As economists size up the chances of the first nationwide slump since 2009, four states — Alaska, North Dakota, West Virginia and Wyoming — already are in a recession, and three others are at risk of prolonged declines. The regions suffering the most are in the flop stage of the energy industry’s boom-to-bust cycle.
A compromise that will preserve the rights of Virginia gun owners to carry concealed weapons, but also require those convicted of domestic violence to surrender their firearms, is awaiting the signature of Democratic Gov. Terry McAuliffe.
With evidence that using powerful prescription painkillers alongside common anti-anxiety drugs known as benzodiazepines increases the chance of a deadly overdose, dozens of state and municipal public health officials are pushing the Food and Drug Administration to add so-called black box warnings to both types of medicine.
A bill to legalize small amounts of recreational marijuana narrowly passed the Senate Appropriations Committee, clearing the way for a vote by the full Senate. Democratic Gov. Peter Shumlin supports the bill, which would make Vermont the first state to legalize recreational marijuana through the legislature.
A federal appeals court endorsed Colorado’s “Amazon tax” law, designed to make it easier for the state to collect sales taxes on out-of-state purchases made over the Internet.
After voting last week against a measure that would have increased sales taxes in South Dakota, the House approved Republican Gov. Dennis Daugaard’s plan for the increase, which would help boost teacher pay. The bill now moves to the Senate where it is likely to pass.
The Charlotte City Council passed a law allowing transgender people to choose public bathrooms that correspond to their gender identity. Republican Gov. Pat McCrory has called the measure a threat to public safety and warned that the North Carolina General Assembly may step in.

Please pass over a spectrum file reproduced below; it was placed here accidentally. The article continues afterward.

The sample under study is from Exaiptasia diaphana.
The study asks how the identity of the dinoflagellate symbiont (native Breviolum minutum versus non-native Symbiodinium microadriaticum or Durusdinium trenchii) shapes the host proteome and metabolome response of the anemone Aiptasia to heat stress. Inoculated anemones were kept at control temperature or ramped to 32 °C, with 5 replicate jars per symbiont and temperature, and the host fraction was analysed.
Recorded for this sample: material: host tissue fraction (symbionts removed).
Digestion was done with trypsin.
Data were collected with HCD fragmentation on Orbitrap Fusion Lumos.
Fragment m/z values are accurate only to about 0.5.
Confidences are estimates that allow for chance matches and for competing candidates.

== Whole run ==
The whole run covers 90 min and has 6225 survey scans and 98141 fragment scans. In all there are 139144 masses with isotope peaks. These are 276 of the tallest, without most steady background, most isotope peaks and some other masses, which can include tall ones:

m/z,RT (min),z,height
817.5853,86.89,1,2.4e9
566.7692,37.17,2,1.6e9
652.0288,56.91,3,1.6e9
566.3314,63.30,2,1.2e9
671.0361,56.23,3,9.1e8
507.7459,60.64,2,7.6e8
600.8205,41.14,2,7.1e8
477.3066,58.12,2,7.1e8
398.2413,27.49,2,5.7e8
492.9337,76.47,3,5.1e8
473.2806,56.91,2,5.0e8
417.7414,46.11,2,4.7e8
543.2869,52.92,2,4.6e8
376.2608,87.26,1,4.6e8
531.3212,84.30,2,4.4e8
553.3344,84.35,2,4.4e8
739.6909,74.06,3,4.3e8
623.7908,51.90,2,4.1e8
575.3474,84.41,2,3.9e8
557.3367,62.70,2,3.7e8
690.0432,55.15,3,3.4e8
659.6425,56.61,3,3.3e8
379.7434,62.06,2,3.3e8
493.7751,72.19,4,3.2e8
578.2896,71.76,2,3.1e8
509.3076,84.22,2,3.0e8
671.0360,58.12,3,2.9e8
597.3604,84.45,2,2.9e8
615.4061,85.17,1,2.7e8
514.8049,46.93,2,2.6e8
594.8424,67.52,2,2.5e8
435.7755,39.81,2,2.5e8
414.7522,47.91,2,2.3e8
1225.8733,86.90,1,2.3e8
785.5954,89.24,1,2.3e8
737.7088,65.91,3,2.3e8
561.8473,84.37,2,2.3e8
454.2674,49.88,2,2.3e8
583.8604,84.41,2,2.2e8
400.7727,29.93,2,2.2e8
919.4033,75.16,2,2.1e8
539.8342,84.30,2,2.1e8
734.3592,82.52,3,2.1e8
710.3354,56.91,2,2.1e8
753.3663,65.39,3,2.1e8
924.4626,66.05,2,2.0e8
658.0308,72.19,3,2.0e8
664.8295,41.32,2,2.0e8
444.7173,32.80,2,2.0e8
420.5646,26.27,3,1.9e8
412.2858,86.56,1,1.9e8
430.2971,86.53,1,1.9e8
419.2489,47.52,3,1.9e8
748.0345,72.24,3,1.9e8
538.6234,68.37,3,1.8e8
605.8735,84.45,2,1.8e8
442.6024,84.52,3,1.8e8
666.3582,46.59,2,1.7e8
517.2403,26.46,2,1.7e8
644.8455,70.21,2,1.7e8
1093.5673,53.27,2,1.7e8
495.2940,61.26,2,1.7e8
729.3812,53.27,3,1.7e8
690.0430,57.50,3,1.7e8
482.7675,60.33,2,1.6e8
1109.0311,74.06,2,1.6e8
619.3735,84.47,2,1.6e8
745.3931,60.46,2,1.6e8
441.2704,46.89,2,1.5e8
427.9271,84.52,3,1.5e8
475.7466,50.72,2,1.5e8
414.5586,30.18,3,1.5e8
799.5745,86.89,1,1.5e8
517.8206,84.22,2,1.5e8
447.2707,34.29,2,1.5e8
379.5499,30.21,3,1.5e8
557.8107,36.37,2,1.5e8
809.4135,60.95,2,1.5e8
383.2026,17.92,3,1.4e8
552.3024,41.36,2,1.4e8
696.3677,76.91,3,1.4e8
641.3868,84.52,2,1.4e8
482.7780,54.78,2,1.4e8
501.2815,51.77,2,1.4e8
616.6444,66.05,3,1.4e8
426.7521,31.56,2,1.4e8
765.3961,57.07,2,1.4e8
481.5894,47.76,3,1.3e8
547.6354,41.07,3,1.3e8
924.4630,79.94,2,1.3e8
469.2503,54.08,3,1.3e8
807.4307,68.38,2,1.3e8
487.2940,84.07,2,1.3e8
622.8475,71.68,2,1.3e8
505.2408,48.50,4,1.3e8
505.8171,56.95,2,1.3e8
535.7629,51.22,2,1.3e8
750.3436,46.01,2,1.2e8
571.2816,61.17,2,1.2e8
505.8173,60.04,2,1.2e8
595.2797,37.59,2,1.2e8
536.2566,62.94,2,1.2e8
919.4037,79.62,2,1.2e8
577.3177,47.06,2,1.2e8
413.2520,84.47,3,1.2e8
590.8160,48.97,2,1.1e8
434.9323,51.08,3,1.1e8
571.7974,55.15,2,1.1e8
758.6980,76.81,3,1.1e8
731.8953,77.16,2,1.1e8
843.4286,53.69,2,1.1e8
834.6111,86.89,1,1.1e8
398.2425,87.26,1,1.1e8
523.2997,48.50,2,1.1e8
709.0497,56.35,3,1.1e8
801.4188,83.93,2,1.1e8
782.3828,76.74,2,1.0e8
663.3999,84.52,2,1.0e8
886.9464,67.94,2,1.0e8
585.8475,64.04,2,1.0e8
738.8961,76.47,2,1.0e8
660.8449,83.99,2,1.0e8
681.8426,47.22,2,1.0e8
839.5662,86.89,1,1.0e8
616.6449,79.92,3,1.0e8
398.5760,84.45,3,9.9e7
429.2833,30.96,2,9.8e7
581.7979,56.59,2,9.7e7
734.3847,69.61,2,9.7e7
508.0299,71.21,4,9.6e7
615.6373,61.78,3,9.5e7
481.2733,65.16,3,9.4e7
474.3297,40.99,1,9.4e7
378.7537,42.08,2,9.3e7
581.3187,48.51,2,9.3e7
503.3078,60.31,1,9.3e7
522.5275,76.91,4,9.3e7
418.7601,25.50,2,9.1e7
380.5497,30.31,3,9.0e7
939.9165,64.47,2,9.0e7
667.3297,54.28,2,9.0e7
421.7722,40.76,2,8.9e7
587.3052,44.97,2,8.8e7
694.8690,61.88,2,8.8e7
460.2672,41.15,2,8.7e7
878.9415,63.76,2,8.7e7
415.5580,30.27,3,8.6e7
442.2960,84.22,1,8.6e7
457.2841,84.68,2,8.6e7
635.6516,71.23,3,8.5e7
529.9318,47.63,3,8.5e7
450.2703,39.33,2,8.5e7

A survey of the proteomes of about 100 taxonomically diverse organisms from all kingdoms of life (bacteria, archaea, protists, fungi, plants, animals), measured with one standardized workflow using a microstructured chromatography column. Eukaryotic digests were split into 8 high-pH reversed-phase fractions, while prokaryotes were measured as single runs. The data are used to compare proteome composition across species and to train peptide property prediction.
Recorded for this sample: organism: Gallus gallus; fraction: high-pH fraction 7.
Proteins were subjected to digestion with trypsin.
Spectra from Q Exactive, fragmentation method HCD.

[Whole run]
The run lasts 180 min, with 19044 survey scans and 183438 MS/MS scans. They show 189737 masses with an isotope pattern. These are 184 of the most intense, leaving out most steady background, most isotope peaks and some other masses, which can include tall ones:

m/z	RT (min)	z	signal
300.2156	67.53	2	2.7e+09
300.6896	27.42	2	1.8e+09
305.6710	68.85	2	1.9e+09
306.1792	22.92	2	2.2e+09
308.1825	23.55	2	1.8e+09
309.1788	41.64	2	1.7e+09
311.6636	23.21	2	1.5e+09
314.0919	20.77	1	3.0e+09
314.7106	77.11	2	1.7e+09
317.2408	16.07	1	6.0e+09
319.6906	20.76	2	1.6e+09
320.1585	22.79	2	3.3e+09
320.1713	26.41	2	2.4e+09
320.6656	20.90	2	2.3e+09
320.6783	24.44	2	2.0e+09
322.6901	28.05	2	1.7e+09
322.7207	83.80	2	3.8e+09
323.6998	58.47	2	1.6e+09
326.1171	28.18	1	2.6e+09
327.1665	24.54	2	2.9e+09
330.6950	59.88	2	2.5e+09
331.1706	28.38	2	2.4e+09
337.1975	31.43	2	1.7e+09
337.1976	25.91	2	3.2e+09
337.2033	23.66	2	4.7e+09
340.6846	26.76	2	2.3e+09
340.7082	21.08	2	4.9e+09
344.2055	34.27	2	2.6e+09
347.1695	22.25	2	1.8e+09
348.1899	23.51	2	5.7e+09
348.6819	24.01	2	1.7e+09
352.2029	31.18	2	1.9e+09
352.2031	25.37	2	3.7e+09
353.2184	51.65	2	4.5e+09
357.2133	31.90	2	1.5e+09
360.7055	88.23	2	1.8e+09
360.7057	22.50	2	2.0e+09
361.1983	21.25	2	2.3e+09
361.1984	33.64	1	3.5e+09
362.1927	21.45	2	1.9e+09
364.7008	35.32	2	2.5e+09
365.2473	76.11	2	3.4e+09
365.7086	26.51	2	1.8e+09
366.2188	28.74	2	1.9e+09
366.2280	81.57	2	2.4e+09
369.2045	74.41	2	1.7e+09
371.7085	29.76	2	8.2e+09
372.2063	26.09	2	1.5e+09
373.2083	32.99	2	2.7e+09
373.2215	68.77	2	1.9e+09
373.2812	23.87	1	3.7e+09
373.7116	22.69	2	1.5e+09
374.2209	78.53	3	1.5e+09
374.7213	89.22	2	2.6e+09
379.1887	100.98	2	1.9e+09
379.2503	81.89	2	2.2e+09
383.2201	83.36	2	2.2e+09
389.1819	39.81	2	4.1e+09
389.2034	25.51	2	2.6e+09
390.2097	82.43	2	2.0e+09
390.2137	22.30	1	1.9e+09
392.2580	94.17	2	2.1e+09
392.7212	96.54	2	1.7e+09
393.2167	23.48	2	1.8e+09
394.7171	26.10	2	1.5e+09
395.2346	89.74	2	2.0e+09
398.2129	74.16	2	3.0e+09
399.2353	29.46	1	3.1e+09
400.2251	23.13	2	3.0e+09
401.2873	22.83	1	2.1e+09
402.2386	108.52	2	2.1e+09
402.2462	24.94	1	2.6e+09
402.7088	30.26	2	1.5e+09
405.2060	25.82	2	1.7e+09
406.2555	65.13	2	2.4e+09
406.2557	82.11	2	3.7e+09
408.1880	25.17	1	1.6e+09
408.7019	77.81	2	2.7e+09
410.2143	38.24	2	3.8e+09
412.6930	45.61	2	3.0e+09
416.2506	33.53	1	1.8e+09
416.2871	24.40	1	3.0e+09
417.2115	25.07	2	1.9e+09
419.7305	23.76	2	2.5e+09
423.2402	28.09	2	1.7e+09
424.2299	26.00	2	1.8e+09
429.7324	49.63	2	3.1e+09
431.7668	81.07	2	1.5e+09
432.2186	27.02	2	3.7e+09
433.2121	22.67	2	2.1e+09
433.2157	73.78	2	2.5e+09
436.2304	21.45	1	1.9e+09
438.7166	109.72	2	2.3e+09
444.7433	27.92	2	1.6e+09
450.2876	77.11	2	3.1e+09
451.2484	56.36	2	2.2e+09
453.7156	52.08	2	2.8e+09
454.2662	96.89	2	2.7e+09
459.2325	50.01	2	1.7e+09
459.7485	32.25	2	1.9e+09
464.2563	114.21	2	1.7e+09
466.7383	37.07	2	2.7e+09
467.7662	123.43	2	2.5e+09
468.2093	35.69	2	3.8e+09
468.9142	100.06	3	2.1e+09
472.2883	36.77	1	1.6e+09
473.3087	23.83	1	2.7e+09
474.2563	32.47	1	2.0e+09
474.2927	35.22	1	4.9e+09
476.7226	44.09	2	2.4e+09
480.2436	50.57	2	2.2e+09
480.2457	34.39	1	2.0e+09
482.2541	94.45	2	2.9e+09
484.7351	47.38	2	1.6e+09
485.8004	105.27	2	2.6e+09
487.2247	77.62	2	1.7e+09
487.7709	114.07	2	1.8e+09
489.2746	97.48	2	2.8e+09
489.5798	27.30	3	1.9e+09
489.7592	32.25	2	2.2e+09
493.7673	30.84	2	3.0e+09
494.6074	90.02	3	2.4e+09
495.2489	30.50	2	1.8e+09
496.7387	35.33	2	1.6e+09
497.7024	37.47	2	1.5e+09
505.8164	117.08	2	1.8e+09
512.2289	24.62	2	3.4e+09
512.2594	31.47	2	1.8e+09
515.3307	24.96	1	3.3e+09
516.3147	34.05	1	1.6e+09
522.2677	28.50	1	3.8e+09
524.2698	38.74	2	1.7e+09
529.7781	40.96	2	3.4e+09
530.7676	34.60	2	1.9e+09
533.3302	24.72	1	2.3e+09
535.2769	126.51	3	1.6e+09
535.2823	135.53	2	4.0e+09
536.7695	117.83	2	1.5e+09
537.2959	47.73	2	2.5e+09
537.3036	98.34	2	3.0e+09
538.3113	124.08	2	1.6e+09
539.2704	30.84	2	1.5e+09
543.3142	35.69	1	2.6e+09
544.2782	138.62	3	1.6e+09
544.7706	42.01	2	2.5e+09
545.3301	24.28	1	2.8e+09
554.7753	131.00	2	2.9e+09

After the Maine Revenue Forecasting Committee said it expects $72.7 million in additional General Fund revenue through the end of the current two-year budget cycle in June 2017, Republican Gov. Paul LePage proposed funneling the surplus into the state’s rainy day fund. The move could set up a conflict with legislators about the best uses for the extra money.
About one of every five bills in the Utah Legislature is sponsored by a lawmaker with a deep professional or personal interest in the proposal.
The director of Missouri's public defenders is warning that the state's chronically underfunded system for representing poor people has become a “house of cards” that could face a federal lawsuit if it's not improved.
Idaho lawmakers took a small step in signing off on a proposal that would allow the state to comply with national proof-of-identity requirements after refusing to go along with the strict federal regulations for nearly a decade.
Nearly 8,000 cellphones were confiscated last year in Oklahoma's correctional facilities, where officials say inmates used the contraband devices to access the Internet, harass their victims, conduct illegal financial transactions and, in some cases, publicly identify corrections staff to the outside world.
Reducing state contracts will not produce enough savings to close Louisiana’s $900 million deficit. But lawmakers, aware they're going to have to defend both budget cuts and tax increases when they return from Baton Rouge, are scraping for ways to make changes they can point to as common-sense reforms.